Jazz for aficionados

Jazz for aficionados

I'm going to review records in my collection, and you'll be able to decide if they're worthy of your collection. These records are what I consider "must haves" for any jazz aficionado, and would be found in their collections. I wont review any record that's not on CD, nor will I review any record if the CD is markedly inferior. Fortunately, I only found 1 case where the CD was markedly inferior to the record.

Our first album is "Moanin" by Art Blakey and The Jazz Messengers. We have Lee Morgan , trumpet; Benney Golson, tenor sax; Bobby Timmons, piano; Jymie merrit, bass; Art Blakey, drums.

The title tune "Moanin" is by Bobby Timmons, it conveys the emotion of the title like no other tune I've ever heard, even better than any words could ever convey. This music pictures a person whose down to his last nickel, and all he can do is "moan".

"Along Came Betty" is a tune by Benny Golson, it reminds me of a Betty I once knew. She was gorgeous with a jazzy personality, and she moved smooth and easy, just like this tune. Somebody find me a time machine! Maybe you knew a Betty.

While the rest of the music is just fine, those are my favorite tunes. Why don't you share your, "must have" jazz albums with us.

Enjoy the music.
geoffkait Thanks for the clarification. I guess I didn't Dig Deep enough into the article. Were those Savoy CDs the ones you were concerned about sound quality? Or is it anything that RVG did prior to 1959?  I may have something on Savoy CD or vinyl engineered by RVG prior to 1959, will have to check into that

orpheus10Right RVG  Had the musicians and I'm damn glad he did!!
Question: I saw some debate about who was the leader on Something Else? Miles or Cannonball.  I couldn't locate my LP copy to answer this question. My question is : who wrote the tunes on the lp that weren't standards. If it was all miles or all Cannonball for the other tunes that would give an indication of who was the leader.

Nsp, Somethin' Else is a jazz album by saxophonist Julian "Cannonball" Adderley, released on Blue Note Records in 1958. Also on the session is trumpeter Miles Davis in one of his handful of recording dates for Blue Note.

Sideman definition, (Jazz) a member of a band or a jazz group other than the leader. I believe Miles Davis qualifies as a "sideman" on that album.

Miles Davis wrote the title tune, and that was all he wrote on that album, but it was a very good tune.

nsp, re your question:

You should probably read the whole article since the author’s is actually a pretty sober outlook on RVG’s legacy. He is not putting down the sound quality of RVG’s work. He is simply making the point that RVG’s most important contribution to music and the recording art is that due to his affordable rates he was able to facilitate recordings by many great emerging Jazz artists that would not have been able to record otherwise. These emerging artists, who did not have contracts with the large labels like Columbia, would not have been able to afford to record so many of the records that we now consider classics. His recordings had a certain sound that was in great part the result of his limited resources, equipment and recording space wise. The sound was up close and intimate. However, his sound and his general approach had detractors including musicians who refused to record for him because they felt that he altered their personal sound. As is to be expected, some of these recordings sounded good, even great, and some didn’t sound so good. When one considers the sheer volume of recordings that he produced for the above reason, it is no wonder that there are many good sounding RVG recordings.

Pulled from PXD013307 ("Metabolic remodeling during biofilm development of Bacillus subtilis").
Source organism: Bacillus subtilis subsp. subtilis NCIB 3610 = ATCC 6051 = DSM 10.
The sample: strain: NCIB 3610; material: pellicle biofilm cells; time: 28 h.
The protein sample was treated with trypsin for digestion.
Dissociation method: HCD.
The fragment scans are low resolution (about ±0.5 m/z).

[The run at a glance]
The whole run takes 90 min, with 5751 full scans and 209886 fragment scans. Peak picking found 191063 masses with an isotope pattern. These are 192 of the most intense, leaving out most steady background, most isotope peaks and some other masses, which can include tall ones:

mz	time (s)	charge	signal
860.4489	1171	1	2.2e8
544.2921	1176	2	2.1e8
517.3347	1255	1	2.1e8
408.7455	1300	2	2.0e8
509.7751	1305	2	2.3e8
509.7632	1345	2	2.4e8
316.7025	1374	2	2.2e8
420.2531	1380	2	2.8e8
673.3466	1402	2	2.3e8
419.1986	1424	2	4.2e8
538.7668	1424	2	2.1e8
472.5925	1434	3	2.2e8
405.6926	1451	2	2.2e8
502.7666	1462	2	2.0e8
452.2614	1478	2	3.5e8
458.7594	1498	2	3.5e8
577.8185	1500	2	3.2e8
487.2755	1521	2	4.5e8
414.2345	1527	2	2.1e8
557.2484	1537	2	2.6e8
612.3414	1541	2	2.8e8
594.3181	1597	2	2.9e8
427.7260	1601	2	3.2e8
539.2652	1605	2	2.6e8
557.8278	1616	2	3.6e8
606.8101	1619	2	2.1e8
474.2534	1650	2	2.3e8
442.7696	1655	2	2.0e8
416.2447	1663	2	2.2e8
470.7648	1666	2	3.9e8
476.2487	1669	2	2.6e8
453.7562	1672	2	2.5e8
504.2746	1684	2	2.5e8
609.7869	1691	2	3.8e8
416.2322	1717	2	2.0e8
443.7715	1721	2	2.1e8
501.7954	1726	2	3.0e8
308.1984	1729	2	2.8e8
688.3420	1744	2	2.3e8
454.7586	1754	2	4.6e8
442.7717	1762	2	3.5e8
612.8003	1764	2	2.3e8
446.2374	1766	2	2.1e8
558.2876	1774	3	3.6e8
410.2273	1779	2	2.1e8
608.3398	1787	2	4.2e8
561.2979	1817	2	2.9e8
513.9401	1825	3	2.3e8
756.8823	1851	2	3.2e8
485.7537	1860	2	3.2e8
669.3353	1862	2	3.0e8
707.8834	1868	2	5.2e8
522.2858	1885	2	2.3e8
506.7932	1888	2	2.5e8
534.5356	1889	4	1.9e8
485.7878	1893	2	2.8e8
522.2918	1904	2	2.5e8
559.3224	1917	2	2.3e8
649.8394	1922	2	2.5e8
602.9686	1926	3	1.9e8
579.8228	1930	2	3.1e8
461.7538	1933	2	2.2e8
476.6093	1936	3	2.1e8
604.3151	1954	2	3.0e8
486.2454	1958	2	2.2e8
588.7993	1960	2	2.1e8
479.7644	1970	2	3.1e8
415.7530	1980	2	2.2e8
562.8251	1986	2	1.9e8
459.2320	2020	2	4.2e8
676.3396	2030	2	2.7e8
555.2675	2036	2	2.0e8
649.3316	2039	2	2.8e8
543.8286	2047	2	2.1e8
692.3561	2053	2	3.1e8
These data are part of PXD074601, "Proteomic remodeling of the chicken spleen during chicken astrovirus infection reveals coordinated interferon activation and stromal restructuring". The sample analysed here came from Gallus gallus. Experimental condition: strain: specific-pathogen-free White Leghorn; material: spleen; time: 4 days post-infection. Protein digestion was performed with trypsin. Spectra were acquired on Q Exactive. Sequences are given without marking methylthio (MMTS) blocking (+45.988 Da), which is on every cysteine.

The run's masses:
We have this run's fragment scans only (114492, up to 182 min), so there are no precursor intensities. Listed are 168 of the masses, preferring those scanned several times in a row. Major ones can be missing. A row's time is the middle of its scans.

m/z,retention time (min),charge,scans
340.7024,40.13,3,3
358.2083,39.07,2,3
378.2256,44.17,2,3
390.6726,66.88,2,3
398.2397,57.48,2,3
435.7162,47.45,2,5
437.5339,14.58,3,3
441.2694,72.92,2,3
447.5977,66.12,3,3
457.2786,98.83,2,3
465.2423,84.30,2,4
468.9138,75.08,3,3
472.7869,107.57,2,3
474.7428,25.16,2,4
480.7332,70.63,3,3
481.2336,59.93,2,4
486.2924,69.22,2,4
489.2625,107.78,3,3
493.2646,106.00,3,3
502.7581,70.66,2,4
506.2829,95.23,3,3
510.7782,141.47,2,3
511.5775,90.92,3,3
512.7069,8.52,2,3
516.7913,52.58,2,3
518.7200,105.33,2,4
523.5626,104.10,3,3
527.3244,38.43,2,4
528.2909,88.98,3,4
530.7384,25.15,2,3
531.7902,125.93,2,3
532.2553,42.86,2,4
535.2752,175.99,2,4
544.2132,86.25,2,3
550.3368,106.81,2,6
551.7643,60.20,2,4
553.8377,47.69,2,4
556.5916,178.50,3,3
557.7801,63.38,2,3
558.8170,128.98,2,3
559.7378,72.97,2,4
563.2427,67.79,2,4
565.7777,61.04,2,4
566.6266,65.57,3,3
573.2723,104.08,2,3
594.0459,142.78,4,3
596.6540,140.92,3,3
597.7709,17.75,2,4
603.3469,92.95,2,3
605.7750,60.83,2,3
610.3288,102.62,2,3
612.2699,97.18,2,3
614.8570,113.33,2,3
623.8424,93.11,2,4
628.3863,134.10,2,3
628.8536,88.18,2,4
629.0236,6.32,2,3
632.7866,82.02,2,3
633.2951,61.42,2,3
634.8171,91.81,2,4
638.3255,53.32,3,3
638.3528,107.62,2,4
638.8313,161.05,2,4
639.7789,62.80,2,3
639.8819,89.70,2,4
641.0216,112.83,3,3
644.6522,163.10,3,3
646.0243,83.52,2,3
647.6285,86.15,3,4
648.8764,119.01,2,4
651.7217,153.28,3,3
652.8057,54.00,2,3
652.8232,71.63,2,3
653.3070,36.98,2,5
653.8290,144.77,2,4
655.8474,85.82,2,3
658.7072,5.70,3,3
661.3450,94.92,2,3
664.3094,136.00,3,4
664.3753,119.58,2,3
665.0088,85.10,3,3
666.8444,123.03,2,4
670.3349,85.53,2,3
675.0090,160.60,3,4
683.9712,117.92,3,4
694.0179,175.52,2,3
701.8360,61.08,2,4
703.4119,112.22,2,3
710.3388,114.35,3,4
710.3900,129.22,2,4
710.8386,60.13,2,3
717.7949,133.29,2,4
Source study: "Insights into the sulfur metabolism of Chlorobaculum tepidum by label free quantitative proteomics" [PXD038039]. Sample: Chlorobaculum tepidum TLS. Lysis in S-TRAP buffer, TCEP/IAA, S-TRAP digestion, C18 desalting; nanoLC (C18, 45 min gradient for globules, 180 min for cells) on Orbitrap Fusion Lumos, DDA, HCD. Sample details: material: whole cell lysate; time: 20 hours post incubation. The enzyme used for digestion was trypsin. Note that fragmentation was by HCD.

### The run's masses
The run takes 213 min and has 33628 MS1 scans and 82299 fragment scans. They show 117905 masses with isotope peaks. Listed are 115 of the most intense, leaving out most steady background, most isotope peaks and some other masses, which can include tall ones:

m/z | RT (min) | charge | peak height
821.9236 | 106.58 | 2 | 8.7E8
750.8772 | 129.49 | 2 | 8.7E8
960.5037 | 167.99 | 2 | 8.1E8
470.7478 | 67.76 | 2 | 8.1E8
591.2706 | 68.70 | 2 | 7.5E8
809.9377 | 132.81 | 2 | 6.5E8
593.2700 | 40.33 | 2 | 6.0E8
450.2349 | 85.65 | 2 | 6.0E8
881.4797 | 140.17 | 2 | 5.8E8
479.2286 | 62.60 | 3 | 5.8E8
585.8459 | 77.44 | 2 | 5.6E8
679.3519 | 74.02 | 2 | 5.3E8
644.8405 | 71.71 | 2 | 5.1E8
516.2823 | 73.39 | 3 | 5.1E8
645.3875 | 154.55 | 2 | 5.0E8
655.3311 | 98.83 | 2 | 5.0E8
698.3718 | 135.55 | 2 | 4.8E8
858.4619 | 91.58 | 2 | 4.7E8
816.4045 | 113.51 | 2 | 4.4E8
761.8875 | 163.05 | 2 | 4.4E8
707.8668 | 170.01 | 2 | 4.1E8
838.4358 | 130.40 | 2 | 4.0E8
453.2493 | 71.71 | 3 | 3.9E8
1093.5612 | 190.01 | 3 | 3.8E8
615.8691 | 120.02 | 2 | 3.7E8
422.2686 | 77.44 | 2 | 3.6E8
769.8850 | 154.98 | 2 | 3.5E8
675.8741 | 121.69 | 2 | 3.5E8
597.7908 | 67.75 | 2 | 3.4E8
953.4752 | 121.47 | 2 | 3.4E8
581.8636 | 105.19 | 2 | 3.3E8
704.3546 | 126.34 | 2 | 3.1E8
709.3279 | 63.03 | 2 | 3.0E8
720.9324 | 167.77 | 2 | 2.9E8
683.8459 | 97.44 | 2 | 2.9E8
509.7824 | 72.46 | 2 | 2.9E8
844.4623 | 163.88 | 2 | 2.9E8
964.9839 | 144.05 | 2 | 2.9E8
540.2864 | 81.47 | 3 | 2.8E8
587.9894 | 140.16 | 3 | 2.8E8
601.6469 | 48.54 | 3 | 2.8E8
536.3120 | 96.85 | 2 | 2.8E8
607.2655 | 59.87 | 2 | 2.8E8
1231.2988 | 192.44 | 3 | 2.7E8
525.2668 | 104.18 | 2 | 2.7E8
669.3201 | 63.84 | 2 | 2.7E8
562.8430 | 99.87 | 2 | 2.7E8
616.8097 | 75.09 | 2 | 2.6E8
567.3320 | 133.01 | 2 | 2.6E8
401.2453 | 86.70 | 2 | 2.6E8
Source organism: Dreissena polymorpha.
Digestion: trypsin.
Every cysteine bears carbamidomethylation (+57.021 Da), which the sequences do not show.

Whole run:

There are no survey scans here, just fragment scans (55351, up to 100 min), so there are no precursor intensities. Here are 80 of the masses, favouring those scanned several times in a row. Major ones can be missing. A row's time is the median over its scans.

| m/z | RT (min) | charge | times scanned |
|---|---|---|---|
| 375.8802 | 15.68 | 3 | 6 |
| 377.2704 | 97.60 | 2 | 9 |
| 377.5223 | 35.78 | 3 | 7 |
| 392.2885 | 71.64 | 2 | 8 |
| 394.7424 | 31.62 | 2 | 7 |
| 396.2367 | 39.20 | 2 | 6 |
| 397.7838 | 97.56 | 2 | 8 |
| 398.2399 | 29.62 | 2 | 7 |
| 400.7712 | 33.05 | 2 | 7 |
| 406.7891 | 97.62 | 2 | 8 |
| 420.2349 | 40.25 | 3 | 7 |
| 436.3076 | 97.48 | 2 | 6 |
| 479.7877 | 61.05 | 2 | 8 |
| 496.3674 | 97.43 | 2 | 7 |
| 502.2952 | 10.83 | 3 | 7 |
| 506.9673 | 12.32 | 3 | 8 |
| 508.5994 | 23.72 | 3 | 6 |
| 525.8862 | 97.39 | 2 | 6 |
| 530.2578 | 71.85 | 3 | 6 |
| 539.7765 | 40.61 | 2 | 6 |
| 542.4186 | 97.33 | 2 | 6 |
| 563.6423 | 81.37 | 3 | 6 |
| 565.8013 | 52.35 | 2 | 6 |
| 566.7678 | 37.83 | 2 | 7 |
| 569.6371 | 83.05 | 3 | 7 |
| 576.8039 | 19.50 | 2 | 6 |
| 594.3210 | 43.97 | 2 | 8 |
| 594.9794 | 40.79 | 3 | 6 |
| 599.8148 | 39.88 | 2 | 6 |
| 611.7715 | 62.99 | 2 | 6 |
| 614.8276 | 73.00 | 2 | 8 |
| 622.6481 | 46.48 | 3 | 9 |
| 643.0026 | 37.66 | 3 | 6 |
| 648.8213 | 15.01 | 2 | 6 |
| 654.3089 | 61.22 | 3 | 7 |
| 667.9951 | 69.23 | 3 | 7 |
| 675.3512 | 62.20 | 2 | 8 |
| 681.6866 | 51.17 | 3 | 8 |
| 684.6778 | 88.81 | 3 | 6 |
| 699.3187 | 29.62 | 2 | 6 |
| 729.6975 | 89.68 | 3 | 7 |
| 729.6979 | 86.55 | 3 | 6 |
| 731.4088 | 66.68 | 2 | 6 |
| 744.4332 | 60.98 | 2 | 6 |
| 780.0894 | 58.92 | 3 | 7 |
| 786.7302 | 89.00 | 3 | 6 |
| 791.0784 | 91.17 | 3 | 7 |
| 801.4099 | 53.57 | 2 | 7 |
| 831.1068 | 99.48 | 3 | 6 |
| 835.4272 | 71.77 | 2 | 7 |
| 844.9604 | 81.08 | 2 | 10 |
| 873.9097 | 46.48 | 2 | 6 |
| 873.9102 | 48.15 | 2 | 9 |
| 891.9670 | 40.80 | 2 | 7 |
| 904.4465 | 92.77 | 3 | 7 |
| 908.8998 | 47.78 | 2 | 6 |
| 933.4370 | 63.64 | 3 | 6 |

The author’s contention that RVG was not a recording pioneer or genius is borne out by the simple fact that, as you yourself point out, there were other labels/engineers producing records that sounded as good or better. You are correct that having more and better equipment and larger spaces does not guarantee a good sounding product. That was not at all what he was claiming. A talented engineer with access to better equipment and a better recording space will surely have a better chance of producing a better sounding recording than if he has to use inferior equipment in an inferior space. I think we can all agree that the large record labels and their engineers also produced great (some would say better) sounding records.

Re “Somethin Else”:

I am reminded of when my then Cub Scout son participated in his troupe’s “Pinewood Derby”. Each scout is given a block of wood, four nails and four plastic wheels. The challenge is to fashion a race car using only those materials while following strict guidelines as to dimensions and weight. The cars are then raced. All sorts of tweaks are permissible to make the car travel as fast as possible. A great opportunity for father/son interaction with the goal being to help the child while making sure that it is still HIS effort, HIS car. Well, you can imagine how easy it is for a father to take over and actually do most of the work while “helping” the child. The level of wood working and painting skill that some of the race cars demonstrated made it obvious that it was the father who had fashioned the car, not the young child.

I gave several specific and detailed reasons that to me were indications that Miles was actually the “father” on the date. You can read those in my previous post on the subject:


I would ask those challenging this opinion to, in light of the above, give specific and detailed reasons other than the fact that Cannoball’s name is on the album jacket that are indications that it is Cannonball who is the leader; that it is his car. Btw, Cannonball wrote only one tune on the record.